Gorgias

Gorgias was an ancient Greek philosopher born in Sicily in 490 BC. Along with Protagoras, he was one of the first sophists. Sophists were teachers who would travel around the cities of ancient Greece giving talks on subjects like rhetoric (public speaking) for money. Gorgias gained a reputation for being able to speak eloquently on any topic requested by his audiences. He is known for arguing positions that are very hard to defend in order to prove his skills of “making the weaker appear stronger.” He is pictured as a character in Plato’s dialogue Gorgias.

Gorgias first came to Athens as an ambassador seeking military assistance for his hometown Leontini from the Sicilian city-state Syracuse. In Athens, he won over many fans with his eloquent speeches, which led him to become a traveling teacher (sophist) throughout Greece. He spoke at many famous places including the Panhellenic festivals. He also wrote several works to demonstrate his argumentative skills including On the Nonexistent and the Encomium on Helen.

In On the Nonexistent, Gorgias strives to show that the conclusion “things exist” which seems utterly obvious and impossible to refute can actually be argued to the contrary. This belief, expressed as “it is,” had been put forth by Parmenides, who saw all of reality as One. Gorgias shows how this simple belief actually contains a logical contradiction. In order for thing to exist, existence must either be eternal or have come from nonexistence. If it’s eternal, then it is without limit. Without limit, existence is “nowhere” and therefore can’t say to exist since everything that exists must be “somewhere.” If, on the other hand, existence came from “nonexistence”, then nonexistence is “something.” Therefore, existence is both coming from something and nothing, another contradiction.

Likewise, Gorgias is critical of Parmenides belief that reality is but One thing. He says that if it is just one thing, it is clearly divisible (since there are many things in the world) and therefore it can’t be one. At the same time, he explains that reality can’t be “many” either, because if it were many then it would be a “composite of separate entities” and therefore no longer existence itself. This attempt to show how both sides of something can be argued equally well is known as “antilogic.” Like his speeches, Gorgias wrote these works to show how skilled he was at antilogic, which is similar to what is done in today’s mock trial and debate teams.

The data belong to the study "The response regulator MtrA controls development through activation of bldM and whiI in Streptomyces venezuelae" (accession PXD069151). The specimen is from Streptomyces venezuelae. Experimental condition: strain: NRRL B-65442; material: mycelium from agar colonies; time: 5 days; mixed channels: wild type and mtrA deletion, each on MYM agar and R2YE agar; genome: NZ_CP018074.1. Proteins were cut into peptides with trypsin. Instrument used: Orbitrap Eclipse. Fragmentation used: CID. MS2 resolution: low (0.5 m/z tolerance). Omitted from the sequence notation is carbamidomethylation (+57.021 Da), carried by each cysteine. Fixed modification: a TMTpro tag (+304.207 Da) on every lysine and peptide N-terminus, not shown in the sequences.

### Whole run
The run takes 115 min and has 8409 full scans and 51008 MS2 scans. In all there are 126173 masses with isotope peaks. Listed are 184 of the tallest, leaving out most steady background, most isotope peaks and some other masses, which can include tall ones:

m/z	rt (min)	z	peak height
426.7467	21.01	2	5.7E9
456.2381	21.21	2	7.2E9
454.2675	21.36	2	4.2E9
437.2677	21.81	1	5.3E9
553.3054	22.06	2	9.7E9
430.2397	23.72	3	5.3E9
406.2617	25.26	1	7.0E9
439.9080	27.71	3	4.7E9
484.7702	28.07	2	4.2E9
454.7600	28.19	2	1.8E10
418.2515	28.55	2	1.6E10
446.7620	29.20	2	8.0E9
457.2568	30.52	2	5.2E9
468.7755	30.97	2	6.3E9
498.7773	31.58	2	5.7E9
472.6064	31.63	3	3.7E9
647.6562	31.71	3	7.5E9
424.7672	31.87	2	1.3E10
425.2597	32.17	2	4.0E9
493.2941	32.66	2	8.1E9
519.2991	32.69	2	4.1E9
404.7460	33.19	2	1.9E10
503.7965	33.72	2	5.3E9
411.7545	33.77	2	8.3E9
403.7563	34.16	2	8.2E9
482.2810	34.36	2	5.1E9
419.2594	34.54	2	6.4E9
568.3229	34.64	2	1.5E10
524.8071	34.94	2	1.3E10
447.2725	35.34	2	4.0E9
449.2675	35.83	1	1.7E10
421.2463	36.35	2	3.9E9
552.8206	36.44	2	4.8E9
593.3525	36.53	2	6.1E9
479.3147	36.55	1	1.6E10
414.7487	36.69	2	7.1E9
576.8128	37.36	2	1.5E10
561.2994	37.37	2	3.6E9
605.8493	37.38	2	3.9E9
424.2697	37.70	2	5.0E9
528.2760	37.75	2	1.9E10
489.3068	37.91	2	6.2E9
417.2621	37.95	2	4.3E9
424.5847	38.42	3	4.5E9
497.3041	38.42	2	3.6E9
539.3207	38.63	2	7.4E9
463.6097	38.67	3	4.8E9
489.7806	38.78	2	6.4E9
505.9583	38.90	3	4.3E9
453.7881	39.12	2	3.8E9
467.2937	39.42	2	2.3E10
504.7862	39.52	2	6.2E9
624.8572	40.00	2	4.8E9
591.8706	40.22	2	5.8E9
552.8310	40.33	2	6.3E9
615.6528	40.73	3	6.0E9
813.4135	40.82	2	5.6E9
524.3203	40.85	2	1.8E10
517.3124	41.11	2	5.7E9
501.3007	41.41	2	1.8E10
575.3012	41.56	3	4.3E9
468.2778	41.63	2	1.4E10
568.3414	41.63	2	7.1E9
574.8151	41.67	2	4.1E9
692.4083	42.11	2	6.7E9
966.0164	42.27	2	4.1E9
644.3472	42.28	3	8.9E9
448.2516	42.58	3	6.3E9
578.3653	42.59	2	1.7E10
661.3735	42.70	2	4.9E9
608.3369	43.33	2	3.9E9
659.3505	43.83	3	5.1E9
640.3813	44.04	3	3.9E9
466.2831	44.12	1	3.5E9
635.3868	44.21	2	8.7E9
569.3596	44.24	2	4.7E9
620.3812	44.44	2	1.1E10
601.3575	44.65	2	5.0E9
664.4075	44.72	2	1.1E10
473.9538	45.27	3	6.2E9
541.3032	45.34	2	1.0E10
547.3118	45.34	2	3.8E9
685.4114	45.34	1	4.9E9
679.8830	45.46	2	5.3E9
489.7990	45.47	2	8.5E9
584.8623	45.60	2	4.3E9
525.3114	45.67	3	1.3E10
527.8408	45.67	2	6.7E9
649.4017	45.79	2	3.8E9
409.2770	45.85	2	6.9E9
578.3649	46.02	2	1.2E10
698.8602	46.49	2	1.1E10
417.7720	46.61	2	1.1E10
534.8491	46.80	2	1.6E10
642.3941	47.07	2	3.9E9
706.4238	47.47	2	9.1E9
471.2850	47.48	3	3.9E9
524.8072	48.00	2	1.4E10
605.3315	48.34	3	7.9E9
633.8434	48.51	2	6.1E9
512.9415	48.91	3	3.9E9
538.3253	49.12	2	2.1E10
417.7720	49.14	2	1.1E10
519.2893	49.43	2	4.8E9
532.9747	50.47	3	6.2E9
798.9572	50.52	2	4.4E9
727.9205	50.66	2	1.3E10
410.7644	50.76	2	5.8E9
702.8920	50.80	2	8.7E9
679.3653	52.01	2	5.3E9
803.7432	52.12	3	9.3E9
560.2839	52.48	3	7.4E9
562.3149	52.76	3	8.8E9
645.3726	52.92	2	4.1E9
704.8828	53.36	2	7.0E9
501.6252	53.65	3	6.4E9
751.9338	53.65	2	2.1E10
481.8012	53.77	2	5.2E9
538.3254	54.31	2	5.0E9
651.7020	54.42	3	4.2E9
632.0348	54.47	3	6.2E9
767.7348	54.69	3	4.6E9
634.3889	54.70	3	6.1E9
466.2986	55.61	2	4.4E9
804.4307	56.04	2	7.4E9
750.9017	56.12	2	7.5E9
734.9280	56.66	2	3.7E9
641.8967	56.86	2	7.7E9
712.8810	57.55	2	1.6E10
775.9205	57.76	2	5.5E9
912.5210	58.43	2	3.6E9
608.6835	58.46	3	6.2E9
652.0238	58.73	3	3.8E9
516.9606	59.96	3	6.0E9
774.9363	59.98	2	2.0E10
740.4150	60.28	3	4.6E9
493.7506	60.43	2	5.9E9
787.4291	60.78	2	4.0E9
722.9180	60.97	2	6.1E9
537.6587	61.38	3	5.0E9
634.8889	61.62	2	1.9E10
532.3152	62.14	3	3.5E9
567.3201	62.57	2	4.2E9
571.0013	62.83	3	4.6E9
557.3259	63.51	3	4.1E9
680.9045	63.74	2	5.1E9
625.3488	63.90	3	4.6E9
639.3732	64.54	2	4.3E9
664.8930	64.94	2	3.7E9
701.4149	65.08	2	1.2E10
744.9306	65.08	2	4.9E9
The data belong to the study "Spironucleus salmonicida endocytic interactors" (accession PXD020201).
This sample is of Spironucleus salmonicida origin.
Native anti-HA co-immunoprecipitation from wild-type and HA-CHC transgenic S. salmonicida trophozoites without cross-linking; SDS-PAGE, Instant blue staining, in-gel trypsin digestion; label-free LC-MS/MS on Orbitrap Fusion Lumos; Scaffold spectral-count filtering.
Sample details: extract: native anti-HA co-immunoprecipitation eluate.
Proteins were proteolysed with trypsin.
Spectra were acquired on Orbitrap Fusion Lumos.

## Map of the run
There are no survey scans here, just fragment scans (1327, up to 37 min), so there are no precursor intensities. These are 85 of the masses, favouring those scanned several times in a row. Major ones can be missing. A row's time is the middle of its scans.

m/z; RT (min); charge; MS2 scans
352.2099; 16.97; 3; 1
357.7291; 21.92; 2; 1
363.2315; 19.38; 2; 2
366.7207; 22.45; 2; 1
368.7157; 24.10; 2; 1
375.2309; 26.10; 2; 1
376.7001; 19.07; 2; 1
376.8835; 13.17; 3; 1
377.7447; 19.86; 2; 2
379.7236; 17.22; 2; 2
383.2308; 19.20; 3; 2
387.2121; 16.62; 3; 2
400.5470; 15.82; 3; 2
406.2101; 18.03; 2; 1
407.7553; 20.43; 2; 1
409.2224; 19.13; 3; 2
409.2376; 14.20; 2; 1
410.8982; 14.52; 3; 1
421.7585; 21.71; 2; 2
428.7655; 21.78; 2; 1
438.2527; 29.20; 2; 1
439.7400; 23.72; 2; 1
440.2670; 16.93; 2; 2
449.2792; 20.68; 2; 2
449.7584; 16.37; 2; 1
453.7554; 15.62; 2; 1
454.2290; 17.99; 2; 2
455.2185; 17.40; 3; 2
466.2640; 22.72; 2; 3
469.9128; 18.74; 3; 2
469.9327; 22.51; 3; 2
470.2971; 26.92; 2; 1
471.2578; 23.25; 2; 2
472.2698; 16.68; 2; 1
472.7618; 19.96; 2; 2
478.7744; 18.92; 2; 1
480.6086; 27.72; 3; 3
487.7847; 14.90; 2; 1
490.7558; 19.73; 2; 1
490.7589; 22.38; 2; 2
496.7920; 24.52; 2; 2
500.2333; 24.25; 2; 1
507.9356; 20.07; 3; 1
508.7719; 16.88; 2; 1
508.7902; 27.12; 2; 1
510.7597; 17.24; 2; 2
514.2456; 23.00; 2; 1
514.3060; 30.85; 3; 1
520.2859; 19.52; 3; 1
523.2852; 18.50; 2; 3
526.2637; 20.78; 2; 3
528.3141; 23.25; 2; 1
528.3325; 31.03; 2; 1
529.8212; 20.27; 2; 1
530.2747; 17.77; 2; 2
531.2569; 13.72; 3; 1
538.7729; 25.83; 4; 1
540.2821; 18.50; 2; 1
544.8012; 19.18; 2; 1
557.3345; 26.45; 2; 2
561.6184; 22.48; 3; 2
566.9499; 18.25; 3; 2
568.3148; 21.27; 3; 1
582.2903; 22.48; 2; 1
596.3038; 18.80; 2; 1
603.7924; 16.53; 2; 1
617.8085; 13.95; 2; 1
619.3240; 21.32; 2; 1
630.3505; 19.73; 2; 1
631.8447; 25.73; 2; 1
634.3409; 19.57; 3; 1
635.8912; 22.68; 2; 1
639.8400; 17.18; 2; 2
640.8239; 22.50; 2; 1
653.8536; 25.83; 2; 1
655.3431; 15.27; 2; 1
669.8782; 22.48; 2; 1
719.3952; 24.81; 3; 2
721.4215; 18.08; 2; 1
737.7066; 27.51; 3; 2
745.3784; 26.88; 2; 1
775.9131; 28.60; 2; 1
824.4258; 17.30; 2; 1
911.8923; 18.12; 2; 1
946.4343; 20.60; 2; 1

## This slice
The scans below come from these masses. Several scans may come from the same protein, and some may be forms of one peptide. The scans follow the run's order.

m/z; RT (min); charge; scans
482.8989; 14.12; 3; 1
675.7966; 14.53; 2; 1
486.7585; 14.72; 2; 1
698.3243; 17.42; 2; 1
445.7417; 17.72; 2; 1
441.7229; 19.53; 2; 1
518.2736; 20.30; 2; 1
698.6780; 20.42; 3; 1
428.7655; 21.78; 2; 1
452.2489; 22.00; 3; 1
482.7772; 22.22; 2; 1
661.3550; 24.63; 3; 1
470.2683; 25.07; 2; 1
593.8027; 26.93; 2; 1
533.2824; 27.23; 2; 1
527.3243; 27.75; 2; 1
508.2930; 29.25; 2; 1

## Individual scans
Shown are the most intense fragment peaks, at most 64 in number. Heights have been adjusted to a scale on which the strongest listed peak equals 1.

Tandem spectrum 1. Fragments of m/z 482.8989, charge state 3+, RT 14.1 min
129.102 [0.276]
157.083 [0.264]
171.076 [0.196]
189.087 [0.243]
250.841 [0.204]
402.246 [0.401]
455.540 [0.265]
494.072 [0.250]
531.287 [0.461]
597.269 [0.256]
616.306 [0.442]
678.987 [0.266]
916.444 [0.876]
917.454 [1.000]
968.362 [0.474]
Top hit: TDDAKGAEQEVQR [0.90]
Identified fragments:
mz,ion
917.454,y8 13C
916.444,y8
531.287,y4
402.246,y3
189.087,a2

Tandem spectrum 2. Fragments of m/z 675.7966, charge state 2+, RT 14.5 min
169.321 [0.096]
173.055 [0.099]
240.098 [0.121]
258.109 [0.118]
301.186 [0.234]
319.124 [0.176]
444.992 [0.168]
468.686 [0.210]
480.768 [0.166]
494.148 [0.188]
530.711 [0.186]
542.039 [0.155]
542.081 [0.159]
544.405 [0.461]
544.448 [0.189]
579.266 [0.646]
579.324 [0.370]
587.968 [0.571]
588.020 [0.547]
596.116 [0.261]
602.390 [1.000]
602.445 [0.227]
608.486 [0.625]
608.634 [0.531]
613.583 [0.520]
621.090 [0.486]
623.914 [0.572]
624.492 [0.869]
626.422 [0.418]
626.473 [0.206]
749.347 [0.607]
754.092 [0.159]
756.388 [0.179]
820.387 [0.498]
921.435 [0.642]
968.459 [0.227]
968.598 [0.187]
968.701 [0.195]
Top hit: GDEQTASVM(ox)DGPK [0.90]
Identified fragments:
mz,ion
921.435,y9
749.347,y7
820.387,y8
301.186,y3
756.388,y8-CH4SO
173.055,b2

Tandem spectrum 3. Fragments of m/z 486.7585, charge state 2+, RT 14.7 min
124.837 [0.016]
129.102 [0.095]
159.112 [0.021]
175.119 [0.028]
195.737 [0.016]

For this reason, Plato and Aristotle would consider Gorgias eristic (i.e. “fond of wrangling”), rather than a true philosopher whose goal is the search for truth. Because, along with the other sophists, Gorgias was paid for his services, “sophistry” acquired a bad name. Nevertheless, he succeeded in weakening Parmenides‘ seemingly irrefutable position, and therefore showing that while logic can be persuasive, it isn’t necessarily helpful in determing the fundamental nature of reality (metaphysics). He confronts people with the following trilemma (i.e. in either of these three cases it’s problematic): 1. nothing exists 2. Even if existence exists, it cannot be known 3. And even if it could be known, it still could not communicated. In this way, Gorgias’ rhetorical abilities put forth a skeptical philosophy (i.e. cast doubt on how much we can really know).

In his Encomium on Helen, Gorgias takes up the unpopular position that Helen of Troy wasn’t really responsible for the Trojan War. He argues that she was compelled to leave with Paris because either he forced her, or because she was in love (eros), or because he had persuaded her (logos). Things such as eros and logos were seen as overwhelming forces. Gorgias called his rhetoric (logos) and referred to it as a “powerful lord” and says the effects of speech on a person can be like a drug. Just as in a courtroom or the Assembly (democratic meeting place), in philosophy because the topics are frequently obscure, Gorgias understood that the philosophical position that is most persuasively argued will be the one that is embraced.

Gorgias and the sophists would come to be viewed negatively by other philosophers including Socrates, Plato and Aristotle. In his comedic play Clouds, Aristophanes makes fun of him, meanwhile Xenophon referred to the sophists as whores because they would sell their wares to any buyer Nevertheless, Gorgias brought attention to many philosophical questions including what humans can known (epistemology) and what is the proper method for making philosophical arguments. This would be the context in which Socrates would develop his own method (the Socratic Method) in response.